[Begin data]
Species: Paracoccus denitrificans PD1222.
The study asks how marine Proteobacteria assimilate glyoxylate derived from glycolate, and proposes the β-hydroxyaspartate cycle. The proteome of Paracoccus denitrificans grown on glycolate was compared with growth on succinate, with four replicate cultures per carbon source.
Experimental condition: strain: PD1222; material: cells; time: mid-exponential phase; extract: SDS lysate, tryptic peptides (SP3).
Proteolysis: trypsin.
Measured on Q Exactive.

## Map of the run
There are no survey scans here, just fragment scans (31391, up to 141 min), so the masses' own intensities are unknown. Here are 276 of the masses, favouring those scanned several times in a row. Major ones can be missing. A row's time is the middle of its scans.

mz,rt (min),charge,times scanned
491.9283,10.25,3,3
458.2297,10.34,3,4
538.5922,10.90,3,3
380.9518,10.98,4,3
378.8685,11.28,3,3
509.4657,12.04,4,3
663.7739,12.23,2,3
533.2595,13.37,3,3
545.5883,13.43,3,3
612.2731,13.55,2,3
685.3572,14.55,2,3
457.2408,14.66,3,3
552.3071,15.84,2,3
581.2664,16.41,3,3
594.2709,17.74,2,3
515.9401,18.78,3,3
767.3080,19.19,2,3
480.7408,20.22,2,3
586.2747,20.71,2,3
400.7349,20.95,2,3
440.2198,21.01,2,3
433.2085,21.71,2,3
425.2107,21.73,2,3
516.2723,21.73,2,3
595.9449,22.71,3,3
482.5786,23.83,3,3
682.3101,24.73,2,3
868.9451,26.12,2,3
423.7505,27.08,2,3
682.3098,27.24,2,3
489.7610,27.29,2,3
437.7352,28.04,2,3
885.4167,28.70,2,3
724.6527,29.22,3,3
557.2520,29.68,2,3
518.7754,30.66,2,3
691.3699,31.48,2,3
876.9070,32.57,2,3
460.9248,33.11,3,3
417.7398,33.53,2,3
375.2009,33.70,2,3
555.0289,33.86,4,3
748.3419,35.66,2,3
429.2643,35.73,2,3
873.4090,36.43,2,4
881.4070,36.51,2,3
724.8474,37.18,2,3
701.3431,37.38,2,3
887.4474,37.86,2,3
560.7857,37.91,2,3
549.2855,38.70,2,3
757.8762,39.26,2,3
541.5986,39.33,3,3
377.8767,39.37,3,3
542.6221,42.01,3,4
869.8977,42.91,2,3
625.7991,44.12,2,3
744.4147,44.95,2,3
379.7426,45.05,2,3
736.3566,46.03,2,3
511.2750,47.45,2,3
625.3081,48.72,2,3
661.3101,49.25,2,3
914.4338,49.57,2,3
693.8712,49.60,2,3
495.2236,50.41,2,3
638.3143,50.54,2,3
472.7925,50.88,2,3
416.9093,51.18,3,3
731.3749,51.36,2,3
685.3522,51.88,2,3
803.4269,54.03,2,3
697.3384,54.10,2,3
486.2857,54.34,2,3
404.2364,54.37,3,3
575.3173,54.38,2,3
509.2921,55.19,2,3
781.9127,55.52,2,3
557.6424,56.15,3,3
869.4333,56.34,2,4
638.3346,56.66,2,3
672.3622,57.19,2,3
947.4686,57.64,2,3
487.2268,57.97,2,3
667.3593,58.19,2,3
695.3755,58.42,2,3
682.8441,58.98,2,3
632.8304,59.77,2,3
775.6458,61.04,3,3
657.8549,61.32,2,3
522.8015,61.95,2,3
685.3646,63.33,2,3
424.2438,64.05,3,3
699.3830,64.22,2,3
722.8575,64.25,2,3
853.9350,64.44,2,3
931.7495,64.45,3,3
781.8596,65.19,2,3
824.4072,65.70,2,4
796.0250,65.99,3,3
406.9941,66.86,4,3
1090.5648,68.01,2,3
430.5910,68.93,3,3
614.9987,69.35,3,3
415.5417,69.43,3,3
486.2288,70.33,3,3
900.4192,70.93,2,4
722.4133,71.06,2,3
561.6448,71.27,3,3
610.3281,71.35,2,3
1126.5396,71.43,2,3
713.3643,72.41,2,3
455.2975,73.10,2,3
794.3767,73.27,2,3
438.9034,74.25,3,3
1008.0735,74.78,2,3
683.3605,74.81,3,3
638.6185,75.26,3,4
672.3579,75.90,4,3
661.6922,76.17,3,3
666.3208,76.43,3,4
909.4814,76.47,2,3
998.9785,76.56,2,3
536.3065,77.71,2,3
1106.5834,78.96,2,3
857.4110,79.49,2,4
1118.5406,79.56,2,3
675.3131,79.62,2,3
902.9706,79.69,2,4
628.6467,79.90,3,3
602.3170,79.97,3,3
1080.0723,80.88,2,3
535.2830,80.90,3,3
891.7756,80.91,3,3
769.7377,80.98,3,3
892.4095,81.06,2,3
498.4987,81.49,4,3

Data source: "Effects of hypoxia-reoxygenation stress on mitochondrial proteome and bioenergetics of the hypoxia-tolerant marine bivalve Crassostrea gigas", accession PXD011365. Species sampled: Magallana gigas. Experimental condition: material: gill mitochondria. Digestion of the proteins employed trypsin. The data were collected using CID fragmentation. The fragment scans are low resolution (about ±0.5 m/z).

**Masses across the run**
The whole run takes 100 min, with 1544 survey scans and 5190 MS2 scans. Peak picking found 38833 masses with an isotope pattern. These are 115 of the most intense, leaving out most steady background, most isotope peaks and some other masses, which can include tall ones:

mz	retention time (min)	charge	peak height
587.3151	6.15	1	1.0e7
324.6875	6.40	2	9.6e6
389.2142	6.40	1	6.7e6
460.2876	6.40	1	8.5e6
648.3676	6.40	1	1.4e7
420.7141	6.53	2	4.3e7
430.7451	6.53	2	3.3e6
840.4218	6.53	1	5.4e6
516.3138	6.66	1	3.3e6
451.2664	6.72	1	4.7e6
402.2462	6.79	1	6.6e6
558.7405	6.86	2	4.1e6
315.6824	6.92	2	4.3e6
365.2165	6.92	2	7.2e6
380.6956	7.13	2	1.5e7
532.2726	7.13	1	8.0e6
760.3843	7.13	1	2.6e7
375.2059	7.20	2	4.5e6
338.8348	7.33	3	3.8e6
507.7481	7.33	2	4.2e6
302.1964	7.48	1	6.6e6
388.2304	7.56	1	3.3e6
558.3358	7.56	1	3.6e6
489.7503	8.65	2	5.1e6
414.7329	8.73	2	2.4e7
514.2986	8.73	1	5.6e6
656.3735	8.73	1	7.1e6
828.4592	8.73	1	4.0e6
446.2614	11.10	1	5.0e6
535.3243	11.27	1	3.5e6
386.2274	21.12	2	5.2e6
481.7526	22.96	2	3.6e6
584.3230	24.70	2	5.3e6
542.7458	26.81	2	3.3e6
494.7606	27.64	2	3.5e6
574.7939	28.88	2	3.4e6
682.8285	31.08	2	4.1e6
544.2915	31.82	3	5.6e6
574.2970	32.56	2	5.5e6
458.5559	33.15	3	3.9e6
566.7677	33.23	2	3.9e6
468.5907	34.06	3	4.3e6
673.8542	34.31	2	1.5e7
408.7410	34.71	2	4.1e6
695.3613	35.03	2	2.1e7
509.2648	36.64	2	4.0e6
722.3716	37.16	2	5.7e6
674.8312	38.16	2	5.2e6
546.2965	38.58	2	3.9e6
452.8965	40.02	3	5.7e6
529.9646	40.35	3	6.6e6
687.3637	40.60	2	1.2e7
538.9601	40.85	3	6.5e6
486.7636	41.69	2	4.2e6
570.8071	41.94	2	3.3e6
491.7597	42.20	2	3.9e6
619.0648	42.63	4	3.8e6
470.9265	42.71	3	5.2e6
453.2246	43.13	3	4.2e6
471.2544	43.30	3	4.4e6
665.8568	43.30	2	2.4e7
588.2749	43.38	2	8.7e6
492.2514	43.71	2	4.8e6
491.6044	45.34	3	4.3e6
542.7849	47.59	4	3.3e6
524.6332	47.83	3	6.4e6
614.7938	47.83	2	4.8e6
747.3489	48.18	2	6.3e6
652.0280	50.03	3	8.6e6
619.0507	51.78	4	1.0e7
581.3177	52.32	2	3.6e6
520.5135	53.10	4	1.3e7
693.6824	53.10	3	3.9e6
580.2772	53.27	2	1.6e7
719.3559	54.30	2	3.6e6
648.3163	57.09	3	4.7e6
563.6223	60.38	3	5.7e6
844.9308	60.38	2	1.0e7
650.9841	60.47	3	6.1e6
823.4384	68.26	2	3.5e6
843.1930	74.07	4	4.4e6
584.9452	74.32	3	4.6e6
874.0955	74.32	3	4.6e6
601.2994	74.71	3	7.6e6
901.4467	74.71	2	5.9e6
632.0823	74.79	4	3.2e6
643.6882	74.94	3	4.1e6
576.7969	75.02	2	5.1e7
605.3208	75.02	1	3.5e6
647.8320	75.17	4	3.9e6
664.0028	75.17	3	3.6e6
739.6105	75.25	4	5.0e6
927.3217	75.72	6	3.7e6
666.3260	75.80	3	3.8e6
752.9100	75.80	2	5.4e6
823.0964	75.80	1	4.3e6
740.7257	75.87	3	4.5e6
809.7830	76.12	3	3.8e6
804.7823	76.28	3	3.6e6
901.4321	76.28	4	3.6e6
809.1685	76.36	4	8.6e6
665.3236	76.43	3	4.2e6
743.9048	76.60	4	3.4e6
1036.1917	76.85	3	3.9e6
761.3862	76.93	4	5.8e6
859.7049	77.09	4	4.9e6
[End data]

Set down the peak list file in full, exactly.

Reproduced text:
Species: Paracoccus denitrificans PD1222.
The study asks how marine Proteobacteria assimilate glyoxylate derived from glycolate, and proposes the β-hydroxyaspartate cycle. The proteome of Paracoccus denitrificans grown on glycolate was compared with growth on succinate, with four replicate cultures per carbon source.
Experimental condition: strain: PD1222; material: cells; time: mid-exponential phase; extract: SDS lysate, tryptic peptides (SP3).
Proteolysis: trypsin.
Measured on Q Exactive.

## Map of the run
There are no survey scans here, just fragment scans (31391, up to 141 min), so the masses' own intensities are unknown. Here are 276 of the masses, favouring those scanned several times in a row. Major ones can be missing. A row's time is the middle of its scans.

mz,rt (min),charge,times scanned
491.9283,10.25,3,3
458.2297,10.34,3,4
538.5922,10.90,3,3
380.9518,10.98,4,3
378.8685,11.28,3,3
509.4657,12.04,4,3
663.7739,12.23,2,3
533.2595,13.37,3,3
545.5883,13.43,3,3
612.2731,13.55,2,3
685.3572,14.55,2,3
457.2408,14.66,3,3
552.3071,15.84,2,3
581.2664,16.41,3,3
594.2709,17.74,2,3
515.9401,18.78,3,3
767.3080,19.19,2,3
480.7408,20.22,2,3
586.2747,20.71,2,3
400.7349,20.95,2,3
440.2198,21.01,2,3
433.2085,21.71,2,3
425.2107,21.73,2,3
516.2723,21.73,2,3
595.9449,22.71,3,3
482.5786,23.83,3,3
682.3101,24.73,2,3
868.9451,26.12,2,3
423.7505,27.08,2,3
682.3098,27.24,2,3
489.7610,27.29,2,3
437.7352,28.04,2,3
885.4167,28.70,2,3
724.6527,29.22,3,3
557.2520,29.68,2,3
518.7754,30.66,2,3
691.3699,31.48,2,3
876.9070,32.57,2,3
460.9248,33.11,3,3
417.7398,33.53,2,3
375.2009,33.70,2,3
555.0289,33.86,4,3
748.3419,35.66,2,3
429.2643,35.73,2,3
873.4090,36.43,2,4
881.4070,36.51,2,3
724.8474,37.18,2,3
701.3431,37.38,2,3
887.4474,37.86,2,3
560.7857,37.91,2,3
549.2855,38.70,2,3
757.8762,39.26,2,3
541.5986,39.33,3,3
377.8767,39.37,3,3
542.6221,42.01,3,4
869.8977,42.91,2,3
625.7991,44.12,2,3
744.4147,44.95,2,3
379.7426,45.05,2,3
736.3566,46.03,2,3
511.2750,47.45,2,3
625.3081,48.72,2,3
661.3101,49.25,2,3
914.4338,49.57,2,3
693.8712,49.60,2,3
495.2236,50.41,2,3
638.3143,50.54,2,3
472.7925,50.88,2,3
416.9093,51.18,3,3
731.3749,51.36,2,3
685.3522,51.88,2,3
803.4269,54.03,2,3
697.3384,54.10,2,3
486.2857,54.34,2,3
404.2364,54.37,3,3
575.3173,54.38,2,3
509.2921,55.19,2,3
781.9127,55.52,2,3
557.6424,56.15,3,3
869.4333,56.34,2,4
638.3346,56.66,2,3
672.3622,57.19,2,3
947.4686,57.64,2,3
487.2268,57.97,2,3
667.3593,58.19,2,3
695.3755,58.42,2,3
682.8441,58.98,2,3
632.8304,59.77,2,3
775.6458,61.04,3,3
657.8549,61.32,2,3
522.8015,61.95,2,3
685.3646,63.33,2,3
424.2438,64.05,3,3
699.3830,64.22,2,3
722.8575,64.25,2,3
853.9350,64.44,2,3
931.7495,64.45,3,3
781.8596,65.19,2,3
824.4072,65.70,2,4
796.0250,65.99,3,3
406.9941,66.86,4,3
1090.5648,68.01,2,3
430.5910,68.93,3,3
614.9987,69.35,3,3
415.5417,69.43,3,3
486.2288,70.33,3,3
900.4192,70.93,2,4
722.4133,71.06,2,3
561.6448,71.27,3,3
610.3281,71.35,2,3
1126.5396,71.43,2,3
713.3643,72.41,2,3
455.2975,73.10,2,3
794.3767,73.27,2,3
438.9034,74.25,3,3
1008.0735,74.78,2,3
683.3605,74.81,3,3
638.6185,75.26,3,4
672.3579,75.90,4,3
661.6922,76.17,3,3
666.3208,76.43,3,4
909.4814,76.47,2,3
998.9785,76.56,2,3
536.3065,77.71,2,3
1106.5834,78.96,2,3
857.4110,79.49,2,4
1118.5406,79.56,2,3
675.3131,79.62,2,3
902.9706,79.69,2,4
628.6467,79.90,3,3
602.3170,79.97,3,3
1080.0723,80.88,2,3
535.2830,80.90,3,3
891.7756,80.91,3,3
769.7377,80.98,3,3
892.4095,81.06,2,3
498.4987,81.49,4,3

Data source: "Effects of hypoxia-reoxygenation stress on mitochondrial proteome and bioenergetics of the hypoxia-tolerant marine bivalve Crassostrea gigas", accession PXD011365. Species sampled: Magallana gigas. Experimental condition: material: gill mitochondria. Digestion of the proteins employed trypsin. The data were collected using CID fragmentation. The fragment scans are low resolution (about ±0.5 m/z).

**Masses across the run**
The whole run takes 100 min, with 1544 survey scans and 5190 MS2 scans. Peak picking found 38833 masses with an isotope pattern. These are 115 of the most intense, leaving out most steady background, most isotope peaks and some other masses, which can include tall ones:

mz	retention time (min)	charge	peak height
587.3151	6.15	1	1.0e7
324.6875	6.40	2	9.6e6
389.2142	6.40	1	6.7e6
460.2876	6.40	1	8.5e6
648.3676	6.40	1	1.4e7
420.7141	6.53	2	4.3e7
430.7451	6.53	2	3.3e6
840.4218	6.53	1	5.4e6
516.3138	6.66	1	3.3e6
451.2664	6.72	1	4.7e6
402.2462	6.79	1	6.6e6
558.7405	6.86	2	4.1e6
315.6824	6.92	2	4.3e6
365.2165	6.92	2	7.2e6
380.6956	7.13	2	1.5e7
532.2726	7.13	1	8.0e6
760.3843	7.13	1	2.6e7
375.2059	7.20	2	4.5e6
338.8348	7.33	3	3.8e6
507.7481	7.33	2	4.2e6
302.1964	7.48	1	6.6e6
388.2304	7.56	1	3.3e6
558.3358	7.56	1	3.6e6
489.7503	8.65	2	5.1e6
414.7329	8.73	2	2.4e7
514.2986	8.73	1	5.6e6
656.3735	8.73	1	7.1e6
828.4592	8.73	1	4.0e6
446.2614	11.10	1	5.0e6
535.3243	11.27	1	3.5e6
386.2274	21.12	2	5.2e6
481.7526	22.96	2	3.6e6
584.3230	24.70	2	5.3e6
542.7458	26.81	2	3.3e6
494.7606	27.64	2	3.5e6
574.7939	28.88	2	3.4e6
682.8285	31.08	2	4.1e6
544.2915	31.82	3	5.6e6
574.2970	32.56	2	5.5e6
458.5559	33.15	3	3.9e6
566.7677	33.23	2	3.9e6
468.5907	34.06	3	4.3e6
673.8542	34.31	2	1.5e7
408.7410	34.71	2	4.1e6
695.3613	35.03	2	2.1e7
509.2648	36.64	2	4.0e6
722.3716	37.16	2	5.7e6
674.8312	38.16	2	5.2e6
546.2965	38.58	2	3.9e6
452.8965	40.02	3	5.7e6
529.9646	40.35	3	6.6e6
687.3637	40.60	2	1.2e7
538.9601	40.85	3	6.5e6
486.7636	41.69	2	4.2e6
570.8071	41.94	2	3.3e6
491.7597	42.20	2	3.9e6
619.0648	42.63	4	3.8e6
470.9265	42.71	3	5.2e6
453.2246	43.13	3	4.2e6
471.2544	43.30	3	4.4e6
665.8568	43.30	2	2.4e7
588.2749	43.38	2	8.7e6
492.2514	43.71	2	4.8e6
491.6044	45.34	3	4.3e6
542.7849	47.59	4	3.3e6
524.6332	47.83	3	6.4e6
614.7938	47.83	2	4.8e6
747.3489	48.18	2	6.3e6
652.0280	50.03	3	8.6e6
619.0507	51.78	4	1.0e7
581.3177	52.32	2	3.6e6
520.5135	53.10	4	1.3e7
693.6824	53.10	3	3.9e6
580.2772	53.27	2	1.6e7
719.3559	54.30	2	3.6e6
648.3163	57.09	3	4.7e6
563.6223	60.38	3	5.7e6
844.9308	60.38	2	1.0e7
650.9841	60.47	3	6.1e6
823.4384	68.26	2	3.5e6
843.1930	74.07	4	4.4e6
584.9452	74.32	3	4.6e6
874.0955	74.32	3	4.6e6
601.2994	74.71	3	7.6e6
901.4467	74.71	2	5.9e6
632.0823	74.79	4	3.2e6
643.6882	74.94	3	4.1e6
576.7969	75.02	2	5.1e7
605.3208	75.02	1	3.5e6
647.8320	75.17	4	3.9e6
664.0028	75.17	3	3.6e6
739.6105	75.25	4	5.0e6
927.3217	75.72	6	3.7e6
666.3260	75.80	3	3.8e6
752.9100	75.80	2	5.4e6
823.0964	75.80	1	4.3e6
740.7257	75.87	3	4.5e6
809.7830	76.12	3	3.8e6
804.7823	76.28	3	3.6e6
901.4321	76.28	4	3.6e6
809.1685	76.36	4	8.6e6
665.3236	76.43	3	4.2e6
743.9048	76.60	4	3.4e6
1036.1917	76.85	3	3.9e6
761.3862	76.93	4	5.8e6
859.7049	77.09	4	4.9e6